The Smithsonian’s National Air and Space Museum maintains the world’s largest and most significant collection of aviation and space artifacts, encompassing all aspects of human flight, as well as related works of art and archival materials. Comprised of its original and main location on the National Mall in Washington DC, and its second site in Virginia, it is the most visited museum in the US. It is also a preeminent planet research site through its Center for Earth and Planetary Studies.
The first phase of a 7 year-long extensive renovation project of the flagship building in DC, which started in 2018, was completed in October 2022. It revealed a complete makeover of the west wing, featuring 8 new and redesigned exhibitions with hundreds of new artefacts presented in inspiring new settings. Some of the highlights of the collection include the Wright Flyer and the Wright bicycle, the Curiosity Rover – the Mars Science Laboratory – which landed on the red planet in 2012, and the Apollo 11 Command Module Columbia.
Meyvaert provided more than 120 showcases for this ambitious and complex project, spread throughout 8 exhibit galleries, each with a unique design approach following the storyline of the museum, with distinctive features allowing for a perfect alliance with their newly revamped space.
Besides the wide variety of the designs, the project presented some other interesting challenges. To begin with, the heavy interfaces with AV as well as the internals and adjacent constructions, provided by others, all had to be accounted for in our drawings to allow for a seamless integration.
Next, the already rather large scope also included the design and installation of 6 special and very large cases, some of which had to be assembled around the artefacts due to their massive size. They also required impeccable coordination from a project planning perspective as they each could only be installed on very specific dates due to the numbers and qualifications of staff involved in this process.
Finally, the Covid Pandemic hit right around the time our installation teams were being sent on site, hence adding another level of difficulty and the need to be creative in finding work-around solutions.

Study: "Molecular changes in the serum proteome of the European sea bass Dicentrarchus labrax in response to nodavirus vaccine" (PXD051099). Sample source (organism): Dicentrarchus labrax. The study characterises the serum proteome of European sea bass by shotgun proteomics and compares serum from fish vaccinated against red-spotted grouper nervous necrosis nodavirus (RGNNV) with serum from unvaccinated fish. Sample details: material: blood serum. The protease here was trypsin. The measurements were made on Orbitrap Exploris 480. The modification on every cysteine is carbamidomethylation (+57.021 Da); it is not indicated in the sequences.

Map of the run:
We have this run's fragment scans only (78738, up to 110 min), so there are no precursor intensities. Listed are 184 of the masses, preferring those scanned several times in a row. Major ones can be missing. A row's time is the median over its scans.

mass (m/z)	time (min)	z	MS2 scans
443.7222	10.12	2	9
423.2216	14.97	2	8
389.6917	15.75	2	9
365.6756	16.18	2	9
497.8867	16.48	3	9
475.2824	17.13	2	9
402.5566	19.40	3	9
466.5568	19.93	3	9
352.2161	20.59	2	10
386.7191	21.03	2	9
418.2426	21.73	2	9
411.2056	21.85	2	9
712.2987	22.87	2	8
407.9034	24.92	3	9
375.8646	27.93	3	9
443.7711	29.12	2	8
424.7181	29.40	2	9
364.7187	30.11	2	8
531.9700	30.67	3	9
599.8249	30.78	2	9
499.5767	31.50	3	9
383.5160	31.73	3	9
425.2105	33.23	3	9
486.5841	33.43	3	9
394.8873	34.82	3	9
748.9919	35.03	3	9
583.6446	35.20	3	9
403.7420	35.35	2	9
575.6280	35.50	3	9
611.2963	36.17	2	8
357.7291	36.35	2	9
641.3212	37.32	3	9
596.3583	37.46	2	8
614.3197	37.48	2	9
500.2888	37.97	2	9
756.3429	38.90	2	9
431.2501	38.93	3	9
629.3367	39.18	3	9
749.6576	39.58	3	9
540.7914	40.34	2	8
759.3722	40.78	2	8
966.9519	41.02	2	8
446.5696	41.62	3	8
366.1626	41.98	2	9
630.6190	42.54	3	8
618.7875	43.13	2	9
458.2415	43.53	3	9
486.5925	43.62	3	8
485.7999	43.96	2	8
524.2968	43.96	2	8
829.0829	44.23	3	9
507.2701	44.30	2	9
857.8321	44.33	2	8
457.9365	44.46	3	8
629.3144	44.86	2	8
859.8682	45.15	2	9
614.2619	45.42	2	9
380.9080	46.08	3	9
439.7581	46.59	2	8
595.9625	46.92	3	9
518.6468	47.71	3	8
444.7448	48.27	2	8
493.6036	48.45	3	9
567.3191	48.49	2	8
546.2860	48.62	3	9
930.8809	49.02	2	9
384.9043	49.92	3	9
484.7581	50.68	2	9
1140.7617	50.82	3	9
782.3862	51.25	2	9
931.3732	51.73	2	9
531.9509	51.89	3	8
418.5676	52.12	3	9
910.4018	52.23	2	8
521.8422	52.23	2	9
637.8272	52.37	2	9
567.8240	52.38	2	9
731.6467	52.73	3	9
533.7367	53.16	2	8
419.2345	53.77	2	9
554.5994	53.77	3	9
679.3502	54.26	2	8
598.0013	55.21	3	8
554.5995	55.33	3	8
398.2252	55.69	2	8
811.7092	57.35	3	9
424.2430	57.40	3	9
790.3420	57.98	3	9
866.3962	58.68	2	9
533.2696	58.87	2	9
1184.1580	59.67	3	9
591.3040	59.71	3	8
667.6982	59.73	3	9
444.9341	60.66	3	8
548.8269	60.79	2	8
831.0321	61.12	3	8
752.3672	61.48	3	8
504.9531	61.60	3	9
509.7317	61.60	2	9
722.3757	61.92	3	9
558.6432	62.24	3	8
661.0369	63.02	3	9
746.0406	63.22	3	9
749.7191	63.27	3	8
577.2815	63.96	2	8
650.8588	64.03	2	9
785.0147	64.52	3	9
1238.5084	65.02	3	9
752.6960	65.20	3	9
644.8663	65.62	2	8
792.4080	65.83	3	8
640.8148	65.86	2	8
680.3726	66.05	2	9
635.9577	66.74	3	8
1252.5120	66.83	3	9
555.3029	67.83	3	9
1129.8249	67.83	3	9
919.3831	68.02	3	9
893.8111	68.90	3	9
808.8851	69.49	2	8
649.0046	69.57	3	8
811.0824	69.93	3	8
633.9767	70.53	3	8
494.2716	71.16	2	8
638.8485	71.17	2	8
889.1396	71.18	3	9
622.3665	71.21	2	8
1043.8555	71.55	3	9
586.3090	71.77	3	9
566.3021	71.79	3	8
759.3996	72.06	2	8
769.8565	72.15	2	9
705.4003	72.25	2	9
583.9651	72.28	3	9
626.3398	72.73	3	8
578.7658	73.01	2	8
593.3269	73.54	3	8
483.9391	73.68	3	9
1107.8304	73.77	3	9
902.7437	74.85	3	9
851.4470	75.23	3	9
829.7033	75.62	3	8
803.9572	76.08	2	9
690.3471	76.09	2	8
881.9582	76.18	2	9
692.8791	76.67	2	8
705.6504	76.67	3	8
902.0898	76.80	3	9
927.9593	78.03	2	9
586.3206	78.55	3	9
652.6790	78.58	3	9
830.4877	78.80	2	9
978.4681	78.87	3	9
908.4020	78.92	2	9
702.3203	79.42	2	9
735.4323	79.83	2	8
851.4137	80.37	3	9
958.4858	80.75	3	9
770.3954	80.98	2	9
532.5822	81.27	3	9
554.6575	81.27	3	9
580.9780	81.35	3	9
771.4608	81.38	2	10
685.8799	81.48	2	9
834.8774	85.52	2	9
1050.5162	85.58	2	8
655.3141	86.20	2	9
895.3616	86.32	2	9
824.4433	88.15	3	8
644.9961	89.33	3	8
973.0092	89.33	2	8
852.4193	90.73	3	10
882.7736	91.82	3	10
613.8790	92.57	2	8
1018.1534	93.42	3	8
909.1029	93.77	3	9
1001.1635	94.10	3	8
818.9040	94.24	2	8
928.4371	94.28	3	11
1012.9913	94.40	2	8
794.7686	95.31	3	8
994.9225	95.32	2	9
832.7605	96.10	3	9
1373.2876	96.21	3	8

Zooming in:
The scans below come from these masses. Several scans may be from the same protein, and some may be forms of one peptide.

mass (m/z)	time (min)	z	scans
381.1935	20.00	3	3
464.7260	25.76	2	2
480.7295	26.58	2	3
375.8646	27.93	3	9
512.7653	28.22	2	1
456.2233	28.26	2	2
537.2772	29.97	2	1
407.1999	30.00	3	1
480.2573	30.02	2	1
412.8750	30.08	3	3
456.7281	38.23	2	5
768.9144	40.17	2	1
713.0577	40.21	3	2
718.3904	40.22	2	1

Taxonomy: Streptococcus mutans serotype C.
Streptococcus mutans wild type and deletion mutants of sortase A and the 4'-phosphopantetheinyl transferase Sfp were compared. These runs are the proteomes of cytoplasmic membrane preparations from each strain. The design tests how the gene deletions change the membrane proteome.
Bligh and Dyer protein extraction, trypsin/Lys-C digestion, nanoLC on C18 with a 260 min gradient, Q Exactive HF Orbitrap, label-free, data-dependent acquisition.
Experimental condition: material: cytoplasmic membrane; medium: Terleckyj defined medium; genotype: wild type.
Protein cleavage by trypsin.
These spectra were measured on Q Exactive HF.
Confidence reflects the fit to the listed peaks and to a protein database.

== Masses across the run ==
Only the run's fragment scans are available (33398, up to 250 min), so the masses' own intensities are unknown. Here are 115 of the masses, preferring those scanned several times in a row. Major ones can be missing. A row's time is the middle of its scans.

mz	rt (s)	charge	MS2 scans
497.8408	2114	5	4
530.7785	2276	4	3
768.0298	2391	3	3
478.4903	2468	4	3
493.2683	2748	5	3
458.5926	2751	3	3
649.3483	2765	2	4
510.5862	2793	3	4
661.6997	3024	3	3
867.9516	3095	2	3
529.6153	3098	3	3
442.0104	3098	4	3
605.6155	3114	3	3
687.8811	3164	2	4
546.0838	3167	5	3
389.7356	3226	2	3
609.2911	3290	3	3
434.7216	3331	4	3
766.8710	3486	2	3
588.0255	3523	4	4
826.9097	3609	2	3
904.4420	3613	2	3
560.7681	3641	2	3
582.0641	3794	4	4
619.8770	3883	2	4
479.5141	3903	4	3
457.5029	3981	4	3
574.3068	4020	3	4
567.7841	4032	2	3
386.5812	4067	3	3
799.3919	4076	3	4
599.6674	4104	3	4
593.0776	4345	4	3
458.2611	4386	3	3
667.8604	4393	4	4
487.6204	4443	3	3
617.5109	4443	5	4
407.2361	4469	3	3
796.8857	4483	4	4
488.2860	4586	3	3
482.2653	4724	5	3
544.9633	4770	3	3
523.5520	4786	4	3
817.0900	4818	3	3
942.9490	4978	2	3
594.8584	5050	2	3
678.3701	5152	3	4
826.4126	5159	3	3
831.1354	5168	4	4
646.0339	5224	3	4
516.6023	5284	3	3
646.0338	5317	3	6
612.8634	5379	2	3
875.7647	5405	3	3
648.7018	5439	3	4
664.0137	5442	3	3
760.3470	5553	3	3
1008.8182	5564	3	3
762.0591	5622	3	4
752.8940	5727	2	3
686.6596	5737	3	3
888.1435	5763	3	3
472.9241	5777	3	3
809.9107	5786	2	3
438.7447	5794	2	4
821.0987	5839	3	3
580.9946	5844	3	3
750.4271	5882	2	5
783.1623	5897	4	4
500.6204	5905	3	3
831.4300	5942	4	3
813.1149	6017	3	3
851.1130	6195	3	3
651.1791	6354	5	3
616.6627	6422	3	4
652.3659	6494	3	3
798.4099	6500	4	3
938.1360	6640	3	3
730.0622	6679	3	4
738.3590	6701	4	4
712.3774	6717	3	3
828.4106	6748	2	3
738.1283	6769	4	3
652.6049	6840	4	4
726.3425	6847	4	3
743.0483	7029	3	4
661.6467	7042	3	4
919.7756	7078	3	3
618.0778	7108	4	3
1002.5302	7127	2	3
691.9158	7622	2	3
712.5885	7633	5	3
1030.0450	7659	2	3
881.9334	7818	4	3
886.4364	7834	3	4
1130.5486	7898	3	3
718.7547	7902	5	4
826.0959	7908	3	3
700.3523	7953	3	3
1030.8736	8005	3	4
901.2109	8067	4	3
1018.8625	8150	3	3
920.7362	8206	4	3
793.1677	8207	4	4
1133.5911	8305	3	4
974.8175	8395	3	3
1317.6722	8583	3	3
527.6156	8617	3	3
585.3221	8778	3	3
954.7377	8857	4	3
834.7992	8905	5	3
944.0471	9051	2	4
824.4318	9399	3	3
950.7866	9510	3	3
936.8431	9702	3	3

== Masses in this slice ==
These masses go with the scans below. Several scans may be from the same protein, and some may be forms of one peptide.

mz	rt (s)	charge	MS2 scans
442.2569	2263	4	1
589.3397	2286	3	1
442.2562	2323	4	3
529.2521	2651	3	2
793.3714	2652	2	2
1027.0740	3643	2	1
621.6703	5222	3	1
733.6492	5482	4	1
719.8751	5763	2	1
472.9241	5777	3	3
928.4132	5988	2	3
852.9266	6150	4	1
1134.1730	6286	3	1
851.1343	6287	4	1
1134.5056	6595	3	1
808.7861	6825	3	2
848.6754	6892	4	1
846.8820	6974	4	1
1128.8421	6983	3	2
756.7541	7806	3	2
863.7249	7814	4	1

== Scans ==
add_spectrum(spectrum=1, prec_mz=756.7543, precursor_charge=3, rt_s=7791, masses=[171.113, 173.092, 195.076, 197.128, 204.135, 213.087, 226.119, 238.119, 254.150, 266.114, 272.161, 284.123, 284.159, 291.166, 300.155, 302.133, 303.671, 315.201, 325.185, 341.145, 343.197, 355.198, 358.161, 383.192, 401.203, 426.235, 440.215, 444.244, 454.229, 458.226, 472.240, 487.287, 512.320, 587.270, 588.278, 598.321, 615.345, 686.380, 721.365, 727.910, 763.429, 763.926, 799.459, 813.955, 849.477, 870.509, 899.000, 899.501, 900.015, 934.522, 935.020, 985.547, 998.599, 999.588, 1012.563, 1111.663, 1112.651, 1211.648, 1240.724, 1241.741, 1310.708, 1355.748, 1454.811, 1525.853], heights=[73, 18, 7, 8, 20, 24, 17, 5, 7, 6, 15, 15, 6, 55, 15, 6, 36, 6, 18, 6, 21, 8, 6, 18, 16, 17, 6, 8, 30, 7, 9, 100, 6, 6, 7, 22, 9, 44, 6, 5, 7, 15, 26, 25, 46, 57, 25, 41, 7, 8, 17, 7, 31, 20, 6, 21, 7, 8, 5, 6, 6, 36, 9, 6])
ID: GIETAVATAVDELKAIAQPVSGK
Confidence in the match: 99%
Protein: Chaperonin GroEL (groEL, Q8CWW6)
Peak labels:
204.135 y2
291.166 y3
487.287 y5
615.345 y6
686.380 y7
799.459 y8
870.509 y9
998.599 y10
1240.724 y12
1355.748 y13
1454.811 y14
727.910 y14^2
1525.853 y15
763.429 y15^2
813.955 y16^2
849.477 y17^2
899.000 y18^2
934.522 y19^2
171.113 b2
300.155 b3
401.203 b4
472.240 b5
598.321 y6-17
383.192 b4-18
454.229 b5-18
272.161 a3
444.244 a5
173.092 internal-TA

To deal with the many different designs and the phased installation schedule, the approach chosen was to engineer and fabricate the cases per typology, but then ship and install per gallery. Additionally, throughout workshops with the project team, a risk prevention plan was put in place to manage the pandemic uncertainties around shipping and access of our teams on site. This flexible approach resulted in a successful and smooth completion of each gallery on schedule.
The structure of the 6 special cases, built around unique artefacts of very large dimensions – such as the Apollo 11 command module – was calculated by a structural engineer to guarantee their rigidity. Some cases also included large mounts designed and built by the museum to be integrated in the case structure, and requiring incorporation of their 3D files into our drawings to ensure perfect fitting. In addition, all interfaces with other trades such as AV, lights, mounts, graphics, build-ups, removable panels, etc., were also included.
For a flawless fit and blending with the surrounding spaces, we provided case components and fillers where needed, to establish a flexible connection between the casework and the adjacent structures. In terms of materials, corian was largely used across the galleries and was glued on site to the cases’ glass panels, in such a way that they exactly match all lines of the contiguous structures.
© Smithsonian, photo by Jim Preston
Smithsonian National Air & Space Museum
Aviation & Space Museum
Haley Sharpe Design
Exhibit Fabricator: Design and Production Inc
© Smithsonian, photo by Jim Preston